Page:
I want to find out how people get work done. What gets in their way, and how much impact that has.
Ok, but why?
Several years ago I worked at an organisation where the software developers didn't get along with the rest of the company. Shortly after I joined, it got to the point where the software department was about to be shut down and outsourced.
The problems were typical of organisations where a dev department is just one moving part: The "business" complained that deadlines were consistently missed, requirements were misunderstood, and developers were abrasive and resistant to accepting new work or answering questions.
From the developer side, the "business" didn't understand software complexities, salespeople would commit to deadlines before speaking to the devs, and new work and meetings were piled on without a lot of consideration.
It was a frustrating place to work for everyone.
Turning it around
When I left two years later, it was a very different story.
The developers were hitting deadlines, they enjoyed their work, and were no longer scared of unexpected visits from managers or salespeople. The "business" had their questions answered when they needed, could trust estimates, and regarded the dev team as an important and efficient part of the business. There was no longer any talk of outsourcing.
Now, I only had a minor role in this turnaround. Minor. But I learned a lot.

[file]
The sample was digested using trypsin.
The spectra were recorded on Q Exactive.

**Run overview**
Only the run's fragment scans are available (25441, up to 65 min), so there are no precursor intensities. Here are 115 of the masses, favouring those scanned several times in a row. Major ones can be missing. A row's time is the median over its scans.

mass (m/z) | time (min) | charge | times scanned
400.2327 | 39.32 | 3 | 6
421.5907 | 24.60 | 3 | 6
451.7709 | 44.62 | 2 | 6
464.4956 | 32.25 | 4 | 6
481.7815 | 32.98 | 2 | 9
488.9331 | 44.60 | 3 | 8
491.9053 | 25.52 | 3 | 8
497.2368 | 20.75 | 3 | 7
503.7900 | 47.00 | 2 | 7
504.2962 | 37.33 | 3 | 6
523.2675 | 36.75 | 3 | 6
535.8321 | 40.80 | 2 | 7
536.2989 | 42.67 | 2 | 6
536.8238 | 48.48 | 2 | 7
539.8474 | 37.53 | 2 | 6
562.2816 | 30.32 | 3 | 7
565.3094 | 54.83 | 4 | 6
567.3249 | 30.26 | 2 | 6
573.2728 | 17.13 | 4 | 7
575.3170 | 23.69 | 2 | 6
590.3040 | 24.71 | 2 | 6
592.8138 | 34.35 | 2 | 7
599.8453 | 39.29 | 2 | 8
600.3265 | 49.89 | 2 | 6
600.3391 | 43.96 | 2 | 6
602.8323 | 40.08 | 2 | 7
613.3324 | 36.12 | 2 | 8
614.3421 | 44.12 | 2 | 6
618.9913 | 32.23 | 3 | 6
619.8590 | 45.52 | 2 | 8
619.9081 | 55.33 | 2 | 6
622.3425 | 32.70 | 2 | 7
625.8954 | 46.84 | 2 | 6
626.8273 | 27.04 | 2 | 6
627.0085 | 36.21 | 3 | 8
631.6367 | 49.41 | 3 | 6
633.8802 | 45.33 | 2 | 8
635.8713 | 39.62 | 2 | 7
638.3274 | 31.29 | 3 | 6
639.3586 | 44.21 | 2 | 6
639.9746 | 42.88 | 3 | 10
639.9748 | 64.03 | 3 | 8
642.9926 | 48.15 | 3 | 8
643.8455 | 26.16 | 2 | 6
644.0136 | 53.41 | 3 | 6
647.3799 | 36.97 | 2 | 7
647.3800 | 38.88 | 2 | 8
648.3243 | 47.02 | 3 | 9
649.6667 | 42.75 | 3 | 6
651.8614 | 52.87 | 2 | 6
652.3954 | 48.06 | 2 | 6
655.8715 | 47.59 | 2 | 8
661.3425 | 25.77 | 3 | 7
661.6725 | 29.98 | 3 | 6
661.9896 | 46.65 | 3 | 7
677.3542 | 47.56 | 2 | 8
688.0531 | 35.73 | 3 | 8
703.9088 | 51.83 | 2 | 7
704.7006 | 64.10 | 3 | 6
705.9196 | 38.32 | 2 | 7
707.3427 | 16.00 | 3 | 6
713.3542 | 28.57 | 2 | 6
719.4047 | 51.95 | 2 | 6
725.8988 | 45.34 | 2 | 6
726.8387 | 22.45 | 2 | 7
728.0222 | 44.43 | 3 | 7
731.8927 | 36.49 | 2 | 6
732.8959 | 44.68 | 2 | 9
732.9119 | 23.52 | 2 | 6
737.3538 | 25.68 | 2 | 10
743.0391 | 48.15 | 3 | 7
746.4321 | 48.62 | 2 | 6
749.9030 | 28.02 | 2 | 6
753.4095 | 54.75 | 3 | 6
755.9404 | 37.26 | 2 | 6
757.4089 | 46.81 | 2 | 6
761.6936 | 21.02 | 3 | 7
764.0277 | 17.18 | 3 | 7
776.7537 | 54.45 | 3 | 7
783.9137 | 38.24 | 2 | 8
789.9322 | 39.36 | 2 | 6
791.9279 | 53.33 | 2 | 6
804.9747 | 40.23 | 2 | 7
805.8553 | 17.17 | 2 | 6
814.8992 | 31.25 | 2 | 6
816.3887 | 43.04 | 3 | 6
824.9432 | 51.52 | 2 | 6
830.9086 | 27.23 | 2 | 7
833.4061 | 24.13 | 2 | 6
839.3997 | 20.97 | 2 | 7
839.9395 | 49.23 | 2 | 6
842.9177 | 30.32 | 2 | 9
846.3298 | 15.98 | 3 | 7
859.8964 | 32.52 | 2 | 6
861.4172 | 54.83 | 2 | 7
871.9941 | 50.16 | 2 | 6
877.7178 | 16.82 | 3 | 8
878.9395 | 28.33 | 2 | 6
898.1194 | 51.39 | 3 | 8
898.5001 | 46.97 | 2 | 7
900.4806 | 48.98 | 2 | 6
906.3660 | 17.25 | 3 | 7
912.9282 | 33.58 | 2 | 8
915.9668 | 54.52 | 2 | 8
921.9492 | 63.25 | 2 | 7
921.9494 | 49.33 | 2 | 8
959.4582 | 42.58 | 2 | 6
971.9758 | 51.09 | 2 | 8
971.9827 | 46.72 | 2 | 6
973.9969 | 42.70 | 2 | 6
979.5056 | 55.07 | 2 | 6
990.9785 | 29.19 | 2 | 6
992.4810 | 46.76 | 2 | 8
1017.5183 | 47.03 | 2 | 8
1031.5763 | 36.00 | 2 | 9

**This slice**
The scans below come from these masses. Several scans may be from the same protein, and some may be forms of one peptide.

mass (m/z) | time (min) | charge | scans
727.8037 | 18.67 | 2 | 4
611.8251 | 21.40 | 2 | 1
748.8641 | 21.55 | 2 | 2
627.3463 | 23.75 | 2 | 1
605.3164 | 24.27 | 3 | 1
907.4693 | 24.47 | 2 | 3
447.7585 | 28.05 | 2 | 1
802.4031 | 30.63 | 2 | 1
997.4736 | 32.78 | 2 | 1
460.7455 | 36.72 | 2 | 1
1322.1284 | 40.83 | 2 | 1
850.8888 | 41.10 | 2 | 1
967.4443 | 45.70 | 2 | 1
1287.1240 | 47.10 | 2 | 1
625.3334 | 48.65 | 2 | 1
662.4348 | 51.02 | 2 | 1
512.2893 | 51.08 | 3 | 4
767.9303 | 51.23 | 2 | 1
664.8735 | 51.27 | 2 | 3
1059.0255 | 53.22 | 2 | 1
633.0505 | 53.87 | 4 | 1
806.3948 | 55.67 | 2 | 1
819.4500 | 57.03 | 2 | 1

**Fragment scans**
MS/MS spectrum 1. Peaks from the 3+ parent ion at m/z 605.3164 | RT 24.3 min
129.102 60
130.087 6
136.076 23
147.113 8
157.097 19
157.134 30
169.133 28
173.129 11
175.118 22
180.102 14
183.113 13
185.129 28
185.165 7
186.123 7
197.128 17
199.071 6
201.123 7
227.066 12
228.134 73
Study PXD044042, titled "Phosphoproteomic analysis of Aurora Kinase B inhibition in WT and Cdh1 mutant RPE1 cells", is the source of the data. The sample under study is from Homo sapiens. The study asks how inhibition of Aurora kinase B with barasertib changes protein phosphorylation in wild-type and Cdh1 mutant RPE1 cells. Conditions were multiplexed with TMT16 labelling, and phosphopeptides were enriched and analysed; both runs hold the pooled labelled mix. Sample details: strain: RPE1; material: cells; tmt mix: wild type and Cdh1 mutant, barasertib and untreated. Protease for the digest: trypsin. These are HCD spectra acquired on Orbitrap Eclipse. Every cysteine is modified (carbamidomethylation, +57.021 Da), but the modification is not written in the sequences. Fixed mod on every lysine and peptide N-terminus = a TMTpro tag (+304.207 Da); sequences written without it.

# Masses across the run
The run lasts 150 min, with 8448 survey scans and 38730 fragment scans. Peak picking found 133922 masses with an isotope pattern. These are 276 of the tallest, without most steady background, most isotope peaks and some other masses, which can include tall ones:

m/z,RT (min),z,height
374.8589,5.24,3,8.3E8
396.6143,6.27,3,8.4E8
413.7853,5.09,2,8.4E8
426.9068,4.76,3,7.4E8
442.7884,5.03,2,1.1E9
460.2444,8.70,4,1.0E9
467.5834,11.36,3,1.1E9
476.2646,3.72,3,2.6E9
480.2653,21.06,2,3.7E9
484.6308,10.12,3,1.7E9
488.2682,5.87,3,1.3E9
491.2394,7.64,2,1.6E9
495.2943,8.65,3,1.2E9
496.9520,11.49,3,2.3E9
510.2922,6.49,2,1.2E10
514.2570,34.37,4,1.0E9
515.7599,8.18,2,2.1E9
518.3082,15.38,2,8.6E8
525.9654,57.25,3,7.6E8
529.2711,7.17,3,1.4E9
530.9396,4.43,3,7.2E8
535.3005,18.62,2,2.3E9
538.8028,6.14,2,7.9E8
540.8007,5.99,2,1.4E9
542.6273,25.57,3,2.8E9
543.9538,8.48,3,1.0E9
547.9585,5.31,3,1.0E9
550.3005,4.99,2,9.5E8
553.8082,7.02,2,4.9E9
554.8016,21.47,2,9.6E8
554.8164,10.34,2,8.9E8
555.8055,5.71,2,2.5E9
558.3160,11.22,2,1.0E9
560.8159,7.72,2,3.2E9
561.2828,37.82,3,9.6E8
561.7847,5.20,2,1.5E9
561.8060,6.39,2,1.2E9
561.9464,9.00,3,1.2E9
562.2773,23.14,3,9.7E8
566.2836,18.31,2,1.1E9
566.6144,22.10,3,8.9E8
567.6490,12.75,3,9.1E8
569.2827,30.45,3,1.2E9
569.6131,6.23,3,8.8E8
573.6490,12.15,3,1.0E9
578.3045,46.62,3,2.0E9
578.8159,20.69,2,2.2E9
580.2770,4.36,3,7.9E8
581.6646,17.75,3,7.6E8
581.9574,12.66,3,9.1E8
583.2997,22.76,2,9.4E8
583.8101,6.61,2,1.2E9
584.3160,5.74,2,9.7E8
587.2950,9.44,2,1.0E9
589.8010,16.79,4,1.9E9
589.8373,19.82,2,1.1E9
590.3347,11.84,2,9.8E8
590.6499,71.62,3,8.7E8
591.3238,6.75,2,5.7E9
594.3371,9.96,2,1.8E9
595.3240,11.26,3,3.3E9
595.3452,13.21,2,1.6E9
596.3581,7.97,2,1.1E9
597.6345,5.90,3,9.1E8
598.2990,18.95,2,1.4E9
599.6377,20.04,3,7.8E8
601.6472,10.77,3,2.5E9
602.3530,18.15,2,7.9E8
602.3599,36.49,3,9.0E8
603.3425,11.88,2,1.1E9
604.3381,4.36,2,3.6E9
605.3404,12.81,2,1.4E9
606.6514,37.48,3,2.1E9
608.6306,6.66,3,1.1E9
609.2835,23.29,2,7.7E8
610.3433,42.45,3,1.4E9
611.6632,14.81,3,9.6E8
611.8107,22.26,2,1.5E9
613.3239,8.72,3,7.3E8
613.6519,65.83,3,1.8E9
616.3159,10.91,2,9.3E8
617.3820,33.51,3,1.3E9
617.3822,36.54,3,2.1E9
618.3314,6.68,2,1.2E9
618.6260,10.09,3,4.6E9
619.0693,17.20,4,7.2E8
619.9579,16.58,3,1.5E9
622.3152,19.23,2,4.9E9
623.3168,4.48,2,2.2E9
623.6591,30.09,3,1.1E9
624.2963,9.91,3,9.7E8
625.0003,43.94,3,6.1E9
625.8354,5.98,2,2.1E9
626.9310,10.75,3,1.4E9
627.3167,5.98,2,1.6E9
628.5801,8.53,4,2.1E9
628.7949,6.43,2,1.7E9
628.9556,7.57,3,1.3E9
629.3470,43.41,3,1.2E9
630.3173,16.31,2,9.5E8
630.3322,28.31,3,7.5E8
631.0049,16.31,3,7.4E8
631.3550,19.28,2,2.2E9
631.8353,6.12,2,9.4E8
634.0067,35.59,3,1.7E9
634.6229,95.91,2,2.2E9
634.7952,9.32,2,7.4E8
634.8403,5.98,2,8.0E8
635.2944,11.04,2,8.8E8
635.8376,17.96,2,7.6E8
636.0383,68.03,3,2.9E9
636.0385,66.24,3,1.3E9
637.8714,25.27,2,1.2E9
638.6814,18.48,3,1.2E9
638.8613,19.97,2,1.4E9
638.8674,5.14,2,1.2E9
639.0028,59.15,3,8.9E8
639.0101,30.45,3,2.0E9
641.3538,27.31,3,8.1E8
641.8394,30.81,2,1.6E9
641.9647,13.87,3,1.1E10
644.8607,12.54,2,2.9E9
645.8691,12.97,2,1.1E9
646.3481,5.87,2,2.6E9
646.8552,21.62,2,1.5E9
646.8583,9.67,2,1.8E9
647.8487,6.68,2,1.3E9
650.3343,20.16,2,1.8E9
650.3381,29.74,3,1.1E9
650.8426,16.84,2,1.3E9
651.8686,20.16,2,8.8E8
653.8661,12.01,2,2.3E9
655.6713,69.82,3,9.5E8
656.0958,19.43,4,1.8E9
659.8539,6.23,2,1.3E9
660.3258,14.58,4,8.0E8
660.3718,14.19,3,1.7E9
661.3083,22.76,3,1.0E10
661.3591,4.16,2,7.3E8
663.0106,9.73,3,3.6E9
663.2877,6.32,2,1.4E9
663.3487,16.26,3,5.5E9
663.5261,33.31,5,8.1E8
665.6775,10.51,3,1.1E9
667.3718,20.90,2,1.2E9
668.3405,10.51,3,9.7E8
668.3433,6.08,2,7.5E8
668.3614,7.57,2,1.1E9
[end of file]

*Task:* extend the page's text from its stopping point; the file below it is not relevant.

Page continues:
The reason for the turnaround didn't have anything to do with the skill level of the developers or the "business". It had to do with resetting expectations and changing the way we worked.
I'll write more about some of the techniques we used in future blogs and presentations.
At NDC Oslo, I attended an awesome speaker workshop with Jesse Shternshus and Denise Jacobs. Amongst some really fun and useful exercises, I landed on the beginnings of a new talk. One that drew from my experiences with the aforementioned organisation, as well as other companies I'd worked with over the past few years.
It occurred to me that these big turnarounds don't happen every day, but I was in a lucky position where I'd experienced one from beginning to end. So I thought about it some more, and focused in on what was bad, and how it became good.
The main culprits? Meetings, interruptions, and changing priorities.
Ok, lovely story, but why the survey?
I want to know if my experiences are common to everyone.
More than that, I want to know how they differ between different jobs, and whether there are correlations between types of work, workplace happiness, meetings, interruptions, and everything in between.
The results will make their way into blog posts, presentations, and hopefully workplaces.
I'm sure this data will be useful to more people than just me, so when the survey is finished, I'll make all the data freely available under an attribution license.
I'd love it if you could help me out by:
- Completing the survey yourself
- Sharing it with as many people as you can (in all industries)